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On Generalized Proportional Allocation Policies for Traffic Signal Control

Nilsson, Gustav LU and Como, Giacomo LU (2017) 20th IFAC World Congress, 2017 In IFAC-PapersOnLine 50(1). p.9643-9648
Abstract
The fast-increasing demand and relatively slow growth of infrastructure capacity are providing a strong motivation for research in real-time urban traffic controls that make the best use of novel sensing in order to increase efficiency and resilience of the transportation system. In our contribution, we focus on a class of dynamic feedback traffic signal control policies that are based on a generalized proportional allocation rule. The proposed traffic signal controls are decentralized (they make use of local information only), scalable (they are independent of the network size and topology), and universal (they do not rely on any information about external inflows or turning ratios). In spite of their fully distributed nature, we prove... (More)
The fast-increasing demand and relatively slow growth of infrastructure capacity are providing a strong motivation for research in real-time urban traffic controls that make the best use of novel sensing in order to increase efficiency and resilience of the transportation system. In our contribution, we focus on a class of dynamic feedback traffic signal control policies that are based on a generalized proportional allocation rule. The proposed traffic signal controls are decentralized (they make use of local information only), scalable (they are independent of the network size and topology), and universal (they do not rely on any information about external inflows or turning ratios). In spite of their fully distributed nature, we prove that such control policies achieve a global objective, maximum throughput, in that they stabilize the urban traffic network whenever possible under the given capacity constraints. The traffic model we consider consists in a network of interconnected vertical queues with deterministic dynamics driven by physical laws (conservation of mass and preservation of non-negativity of the traffic volumes) as well as scheduling constraints (described as a set of phases, each phase consisting in a subset of lanes that can be be given green light simultaneously). This results in a differential inclusion for which we prove existence and, in the special case of orthogonal phases, uniqueness of continuous solutions via a generalization of the reflection principle. Stability is then proved by interpreting the generalized proportional allocation controllers as minimizers of a certain entropy-like function that is then used as a Lyapunov function for the closed-loop system. (Less)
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author
organization
publishing date
type
Contribution to journal
publication status
published
subject
keywords
Dynamical Flow Networks, Distributed Traffic Signal Control, Nonlinear Control
in
IFAC-PapersOnLine
volume
50
issue
1
pages
9643 - 9648
publisher
IFAC Secretariat
conference name
20th IFAC World Congress, 2017
external identifiers
  • scopus:85031779031
ISSN
2405-8963
DOI
10.1016/j.ifacol.2017.08.1728
language
English
LU publication?
yes
id
ac13e59a-3459-42f6-a4be-59f78324a207
date added to LUP
2017-10-23 22:24:31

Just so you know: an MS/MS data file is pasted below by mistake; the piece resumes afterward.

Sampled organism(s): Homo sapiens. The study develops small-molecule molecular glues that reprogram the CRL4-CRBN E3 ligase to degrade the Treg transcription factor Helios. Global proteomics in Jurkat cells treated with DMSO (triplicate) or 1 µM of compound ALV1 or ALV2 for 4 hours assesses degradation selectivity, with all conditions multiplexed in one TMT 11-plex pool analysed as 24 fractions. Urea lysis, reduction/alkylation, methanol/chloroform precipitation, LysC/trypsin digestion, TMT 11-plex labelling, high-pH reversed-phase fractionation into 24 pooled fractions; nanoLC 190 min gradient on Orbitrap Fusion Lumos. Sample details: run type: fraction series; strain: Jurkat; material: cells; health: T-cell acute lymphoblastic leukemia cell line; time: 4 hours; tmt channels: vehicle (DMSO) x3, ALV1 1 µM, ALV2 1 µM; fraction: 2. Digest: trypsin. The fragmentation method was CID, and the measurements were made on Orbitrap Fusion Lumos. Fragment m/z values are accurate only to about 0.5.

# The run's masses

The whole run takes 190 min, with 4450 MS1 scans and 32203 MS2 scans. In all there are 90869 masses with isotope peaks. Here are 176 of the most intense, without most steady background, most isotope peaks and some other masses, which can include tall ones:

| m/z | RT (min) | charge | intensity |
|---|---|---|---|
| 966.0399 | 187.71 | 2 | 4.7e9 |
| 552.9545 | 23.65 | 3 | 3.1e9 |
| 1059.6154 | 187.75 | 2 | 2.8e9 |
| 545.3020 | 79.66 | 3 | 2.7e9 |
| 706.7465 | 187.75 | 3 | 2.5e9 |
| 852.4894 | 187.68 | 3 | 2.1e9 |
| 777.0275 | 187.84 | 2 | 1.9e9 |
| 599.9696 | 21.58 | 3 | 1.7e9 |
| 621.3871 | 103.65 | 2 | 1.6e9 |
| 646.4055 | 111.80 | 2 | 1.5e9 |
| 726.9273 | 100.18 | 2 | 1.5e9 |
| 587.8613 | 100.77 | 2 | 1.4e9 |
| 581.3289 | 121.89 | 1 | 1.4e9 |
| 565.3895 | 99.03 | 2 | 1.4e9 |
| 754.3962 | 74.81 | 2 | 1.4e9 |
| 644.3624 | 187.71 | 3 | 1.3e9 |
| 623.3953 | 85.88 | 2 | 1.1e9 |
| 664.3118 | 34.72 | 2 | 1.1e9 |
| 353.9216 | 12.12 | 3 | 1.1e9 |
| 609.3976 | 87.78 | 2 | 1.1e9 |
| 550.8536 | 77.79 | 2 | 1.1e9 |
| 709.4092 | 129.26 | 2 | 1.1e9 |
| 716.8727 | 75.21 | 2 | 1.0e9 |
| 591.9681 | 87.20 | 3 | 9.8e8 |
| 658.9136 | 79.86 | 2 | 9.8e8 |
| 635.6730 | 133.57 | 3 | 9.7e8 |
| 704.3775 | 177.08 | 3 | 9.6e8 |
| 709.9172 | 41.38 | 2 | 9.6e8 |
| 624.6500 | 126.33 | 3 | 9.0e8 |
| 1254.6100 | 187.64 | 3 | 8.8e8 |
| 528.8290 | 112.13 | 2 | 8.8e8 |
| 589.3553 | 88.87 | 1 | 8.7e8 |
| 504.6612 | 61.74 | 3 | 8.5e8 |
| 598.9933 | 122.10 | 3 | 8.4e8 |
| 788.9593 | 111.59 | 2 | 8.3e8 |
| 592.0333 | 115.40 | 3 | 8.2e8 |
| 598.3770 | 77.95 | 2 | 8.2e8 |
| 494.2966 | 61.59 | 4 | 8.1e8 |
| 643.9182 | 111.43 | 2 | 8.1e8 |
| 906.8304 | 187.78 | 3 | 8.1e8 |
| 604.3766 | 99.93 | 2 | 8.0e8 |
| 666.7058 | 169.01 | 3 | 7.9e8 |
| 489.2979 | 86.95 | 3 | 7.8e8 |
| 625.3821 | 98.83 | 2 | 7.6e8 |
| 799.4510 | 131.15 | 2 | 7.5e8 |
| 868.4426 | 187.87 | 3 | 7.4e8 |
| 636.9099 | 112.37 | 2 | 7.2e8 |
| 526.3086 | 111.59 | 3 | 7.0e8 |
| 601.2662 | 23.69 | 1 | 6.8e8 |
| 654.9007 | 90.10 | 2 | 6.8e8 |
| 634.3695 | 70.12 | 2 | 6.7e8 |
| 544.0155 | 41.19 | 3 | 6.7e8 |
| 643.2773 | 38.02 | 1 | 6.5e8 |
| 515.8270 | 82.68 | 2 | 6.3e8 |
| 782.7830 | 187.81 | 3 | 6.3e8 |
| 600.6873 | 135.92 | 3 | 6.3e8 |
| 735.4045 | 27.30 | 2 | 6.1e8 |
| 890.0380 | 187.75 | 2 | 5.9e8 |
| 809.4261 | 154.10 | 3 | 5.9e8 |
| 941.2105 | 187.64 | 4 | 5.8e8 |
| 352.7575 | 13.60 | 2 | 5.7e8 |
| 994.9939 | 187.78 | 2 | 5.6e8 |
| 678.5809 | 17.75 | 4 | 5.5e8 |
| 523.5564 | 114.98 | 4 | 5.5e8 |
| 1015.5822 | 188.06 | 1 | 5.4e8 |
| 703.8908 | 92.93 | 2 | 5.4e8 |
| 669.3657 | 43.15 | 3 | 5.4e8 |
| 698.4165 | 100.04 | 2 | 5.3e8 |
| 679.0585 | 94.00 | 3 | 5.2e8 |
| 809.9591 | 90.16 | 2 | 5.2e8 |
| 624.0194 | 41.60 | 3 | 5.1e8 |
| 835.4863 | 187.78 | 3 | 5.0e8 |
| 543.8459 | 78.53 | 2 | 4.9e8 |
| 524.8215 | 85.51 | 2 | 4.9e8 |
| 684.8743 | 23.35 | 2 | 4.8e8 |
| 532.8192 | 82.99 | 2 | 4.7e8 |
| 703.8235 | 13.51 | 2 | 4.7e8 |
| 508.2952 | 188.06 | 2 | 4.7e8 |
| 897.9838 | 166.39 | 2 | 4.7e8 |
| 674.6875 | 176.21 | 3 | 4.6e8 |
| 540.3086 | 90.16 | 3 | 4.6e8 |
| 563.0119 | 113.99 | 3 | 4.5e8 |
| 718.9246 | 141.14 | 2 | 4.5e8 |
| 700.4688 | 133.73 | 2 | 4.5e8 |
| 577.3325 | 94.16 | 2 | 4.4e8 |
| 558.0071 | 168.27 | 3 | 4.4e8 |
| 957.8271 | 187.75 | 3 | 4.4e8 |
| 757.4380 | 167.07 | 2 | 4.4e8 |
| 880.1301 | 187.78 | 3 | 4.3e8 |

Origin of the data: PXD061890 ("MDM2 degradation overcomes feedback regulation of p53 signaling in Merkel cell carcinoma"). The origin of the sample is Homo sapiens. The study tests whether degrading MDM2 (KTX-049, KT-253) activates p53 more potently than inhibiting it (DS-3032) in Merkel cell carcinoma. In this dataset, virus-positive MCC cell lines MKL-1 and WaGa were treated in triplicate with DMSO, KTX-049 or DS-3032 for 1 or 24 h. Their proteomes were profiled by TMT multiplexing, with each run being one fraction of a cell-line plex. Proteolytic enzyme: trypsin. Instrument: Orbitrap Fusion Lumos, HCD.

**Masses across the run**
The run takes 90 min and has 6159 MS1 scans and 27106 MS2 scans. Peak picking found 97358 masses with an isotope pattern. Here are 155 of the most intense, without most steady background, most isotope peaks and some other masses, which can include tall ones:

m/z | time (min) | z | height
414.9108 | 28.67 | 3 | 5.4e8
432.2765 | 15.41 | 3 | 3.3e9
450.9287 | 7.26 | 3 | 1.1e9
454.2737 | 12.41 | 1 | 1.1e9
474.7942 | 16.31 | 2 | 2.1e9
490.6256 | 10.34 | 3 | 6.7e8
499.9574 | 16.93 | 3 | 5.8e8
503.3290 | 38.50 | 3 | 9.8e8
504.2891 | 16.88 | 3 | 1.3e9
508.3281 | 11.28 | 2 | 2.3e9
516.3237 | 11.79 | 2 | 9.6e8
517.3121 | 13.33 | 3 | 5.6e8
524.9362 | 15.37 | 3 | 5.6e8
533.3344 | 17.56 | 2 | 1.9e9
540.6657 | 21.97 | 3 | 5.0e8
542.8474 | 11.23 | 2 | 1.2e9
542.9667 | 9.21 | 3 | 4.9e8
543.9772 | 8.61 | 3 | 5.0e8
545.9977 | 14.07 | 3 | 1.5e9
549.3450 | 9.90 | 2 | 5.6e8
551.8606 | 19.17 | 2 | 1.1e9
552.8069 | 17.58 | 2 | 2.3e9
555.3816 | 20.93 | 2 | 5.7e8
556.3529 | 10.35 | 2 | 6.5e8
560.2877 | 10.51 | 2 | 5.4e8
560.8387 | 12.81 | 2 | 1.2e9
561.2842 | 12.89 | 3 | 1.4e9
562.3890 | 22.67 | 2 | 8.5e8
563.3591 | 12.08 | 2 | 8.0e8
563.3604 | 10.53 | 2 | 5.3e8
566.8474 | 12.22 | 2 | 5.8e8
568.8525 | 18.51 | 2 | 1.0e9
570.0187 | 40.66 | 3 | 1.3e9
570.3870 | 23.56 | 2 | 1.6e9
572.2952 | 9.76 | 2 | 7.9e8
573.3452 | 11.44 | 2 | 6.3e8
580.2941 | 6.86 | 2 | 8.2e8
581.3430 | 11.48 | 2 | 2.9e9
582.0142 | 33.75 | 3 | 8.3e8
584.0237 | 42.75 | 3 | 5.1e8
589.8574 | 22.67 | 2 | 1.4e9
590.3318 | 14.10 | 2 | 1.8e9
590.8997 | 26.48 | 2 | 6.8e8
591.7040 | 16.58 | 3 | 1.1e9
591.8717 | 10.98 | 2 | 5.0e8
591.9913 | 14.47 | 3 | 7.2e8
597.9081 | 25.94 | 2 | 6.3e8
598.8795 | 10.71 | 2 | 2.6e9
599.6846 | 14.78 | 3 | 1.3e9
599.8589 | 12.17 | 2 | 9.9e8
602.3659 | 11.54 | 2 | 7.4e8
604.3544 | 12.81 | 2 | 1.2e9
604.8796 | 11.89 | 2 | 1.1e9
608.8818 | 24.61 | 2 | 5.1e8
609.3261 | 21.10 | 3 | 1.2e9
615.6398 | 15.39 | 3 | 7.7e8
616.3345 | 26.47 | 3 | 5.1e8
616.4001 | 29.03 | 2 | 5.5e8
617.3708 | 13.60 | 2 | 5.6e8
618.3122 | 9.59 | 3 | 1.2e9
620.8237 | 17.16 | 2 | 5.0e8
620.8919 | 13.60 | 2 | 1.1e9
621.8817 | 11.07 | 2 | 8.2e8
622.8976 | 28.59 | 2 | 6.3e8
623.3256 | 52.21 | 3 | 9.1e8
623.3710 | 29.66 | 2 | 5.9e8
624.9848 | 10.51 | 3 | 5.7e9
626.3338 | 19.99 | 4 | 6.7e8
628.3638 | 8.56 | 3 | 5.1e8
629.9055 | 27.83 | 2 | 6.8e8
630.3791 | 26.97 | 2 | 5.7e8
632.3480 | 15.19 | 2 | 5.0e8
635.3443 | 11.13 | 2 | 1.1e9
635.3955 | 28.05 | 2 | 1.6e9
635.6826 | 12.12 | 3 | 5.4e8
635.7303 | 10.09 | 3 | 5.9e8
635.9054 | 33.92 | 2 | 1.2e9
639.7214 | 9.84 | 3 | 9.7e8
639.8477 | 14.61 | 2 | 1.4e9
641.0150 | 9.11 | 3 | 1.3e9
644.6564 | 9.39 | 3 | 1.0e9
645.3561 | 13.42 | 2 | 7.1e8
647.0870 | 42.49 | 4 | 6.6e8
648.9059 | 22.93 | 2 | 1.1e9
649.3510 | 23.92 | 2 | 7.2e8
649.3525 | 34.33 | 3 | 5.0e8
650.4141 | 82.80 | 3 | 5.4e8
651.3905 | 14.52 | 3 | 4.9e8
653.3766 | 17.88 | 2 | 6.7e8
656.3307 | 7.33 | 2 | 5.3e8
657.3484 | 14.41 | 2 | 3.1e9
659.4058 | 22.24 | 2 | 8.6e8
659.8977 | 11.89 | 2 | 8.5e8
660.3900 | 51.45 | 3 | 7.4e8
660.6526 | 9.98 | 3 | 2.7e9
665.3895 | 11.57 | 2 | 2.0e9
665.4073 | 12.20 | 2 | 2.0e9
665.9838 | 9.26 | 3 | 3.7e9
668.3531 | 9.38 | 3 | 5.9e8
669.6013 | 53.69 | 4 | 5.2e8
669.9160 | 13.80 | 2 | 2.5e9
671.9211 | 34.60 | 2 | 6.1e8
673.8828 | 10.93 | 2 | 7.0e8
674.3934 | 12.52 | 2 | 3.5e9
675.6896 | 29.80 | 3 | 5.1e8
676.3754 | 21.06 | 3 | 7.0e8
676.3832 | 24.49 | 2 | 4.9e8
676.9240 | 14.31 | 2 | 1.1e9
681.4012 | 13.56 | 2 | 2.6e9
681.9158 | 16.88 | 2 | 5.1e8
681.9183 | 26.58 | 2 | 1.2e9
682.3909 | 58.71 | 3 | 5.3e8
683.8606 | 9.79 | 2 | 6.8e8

date last changed
2018-03-12 21:21:38
@article{ac13e59a-3459-42f6-a4be-59f78324a207,
  abstract     = {The fast-increasing demand and relatively slow growth of infrastructure capacity are providing a strong motivation for research in real-time urban traffic controls that make the best use of novel sensing in order to increase efficiency and resilience of the transportation system. In our contribution, we focus on a class of dynamic feedback traffic signal control policies that are based on a generalized proportional allocation rule. The proposed traffic signal controls are decentralized (they make use of local information only), scalable (they are independent of the network size and topology), and universal (they do not rely on any information about external inflows or turning ratios). In spite of their fully distributed nature, we prove that such control policies achieve a global objective, maximum throughput, in that they stabilize the urban traffic network whenever possible under the given capacity constraints. The traffic model we consider consists in a network of interconnected vertical queues with deterministic dynamics driven by physical laws (conservation of mass and preservation of non-negativity of the traffic volumes) as well as scheduling constraints (described as a set of phases, each phase consisting in a subset of lanes that can be be given green light simultaneously). This results in a differential inclusion for which we prove existence and, in the special case of orthogonal phases, uniqueness of continuous solutions via a generalization of the reflection principle. Stability is then proved by interpreting the generalized proportional allocation controllers as minimizers of a certain entropy-like function that is then used as a Lyapunov function for the closed-loop system.},
  author       = {Nilsson, Gustav and Como, Giacomo},
  issn         = {2405-8963},
  keyword      = {Dynamical Flow Networks,Distributed Traffic Signal Control,Nonlinear Control},
  language     = {eng},
  number       = {1},
  pages        = {9643--9648},
  publisher    = {IFAC Secretariat},
  series       = {IFAC-PapersOnLine},
  title        = {On Generalized Proportional Allocation Policies for Traffic Signal Control},
  url          = {http://dx.doi.org/10.1016/j.ifacol.2017.08.1728},
  volume       = {50},
  year         = {2017},
}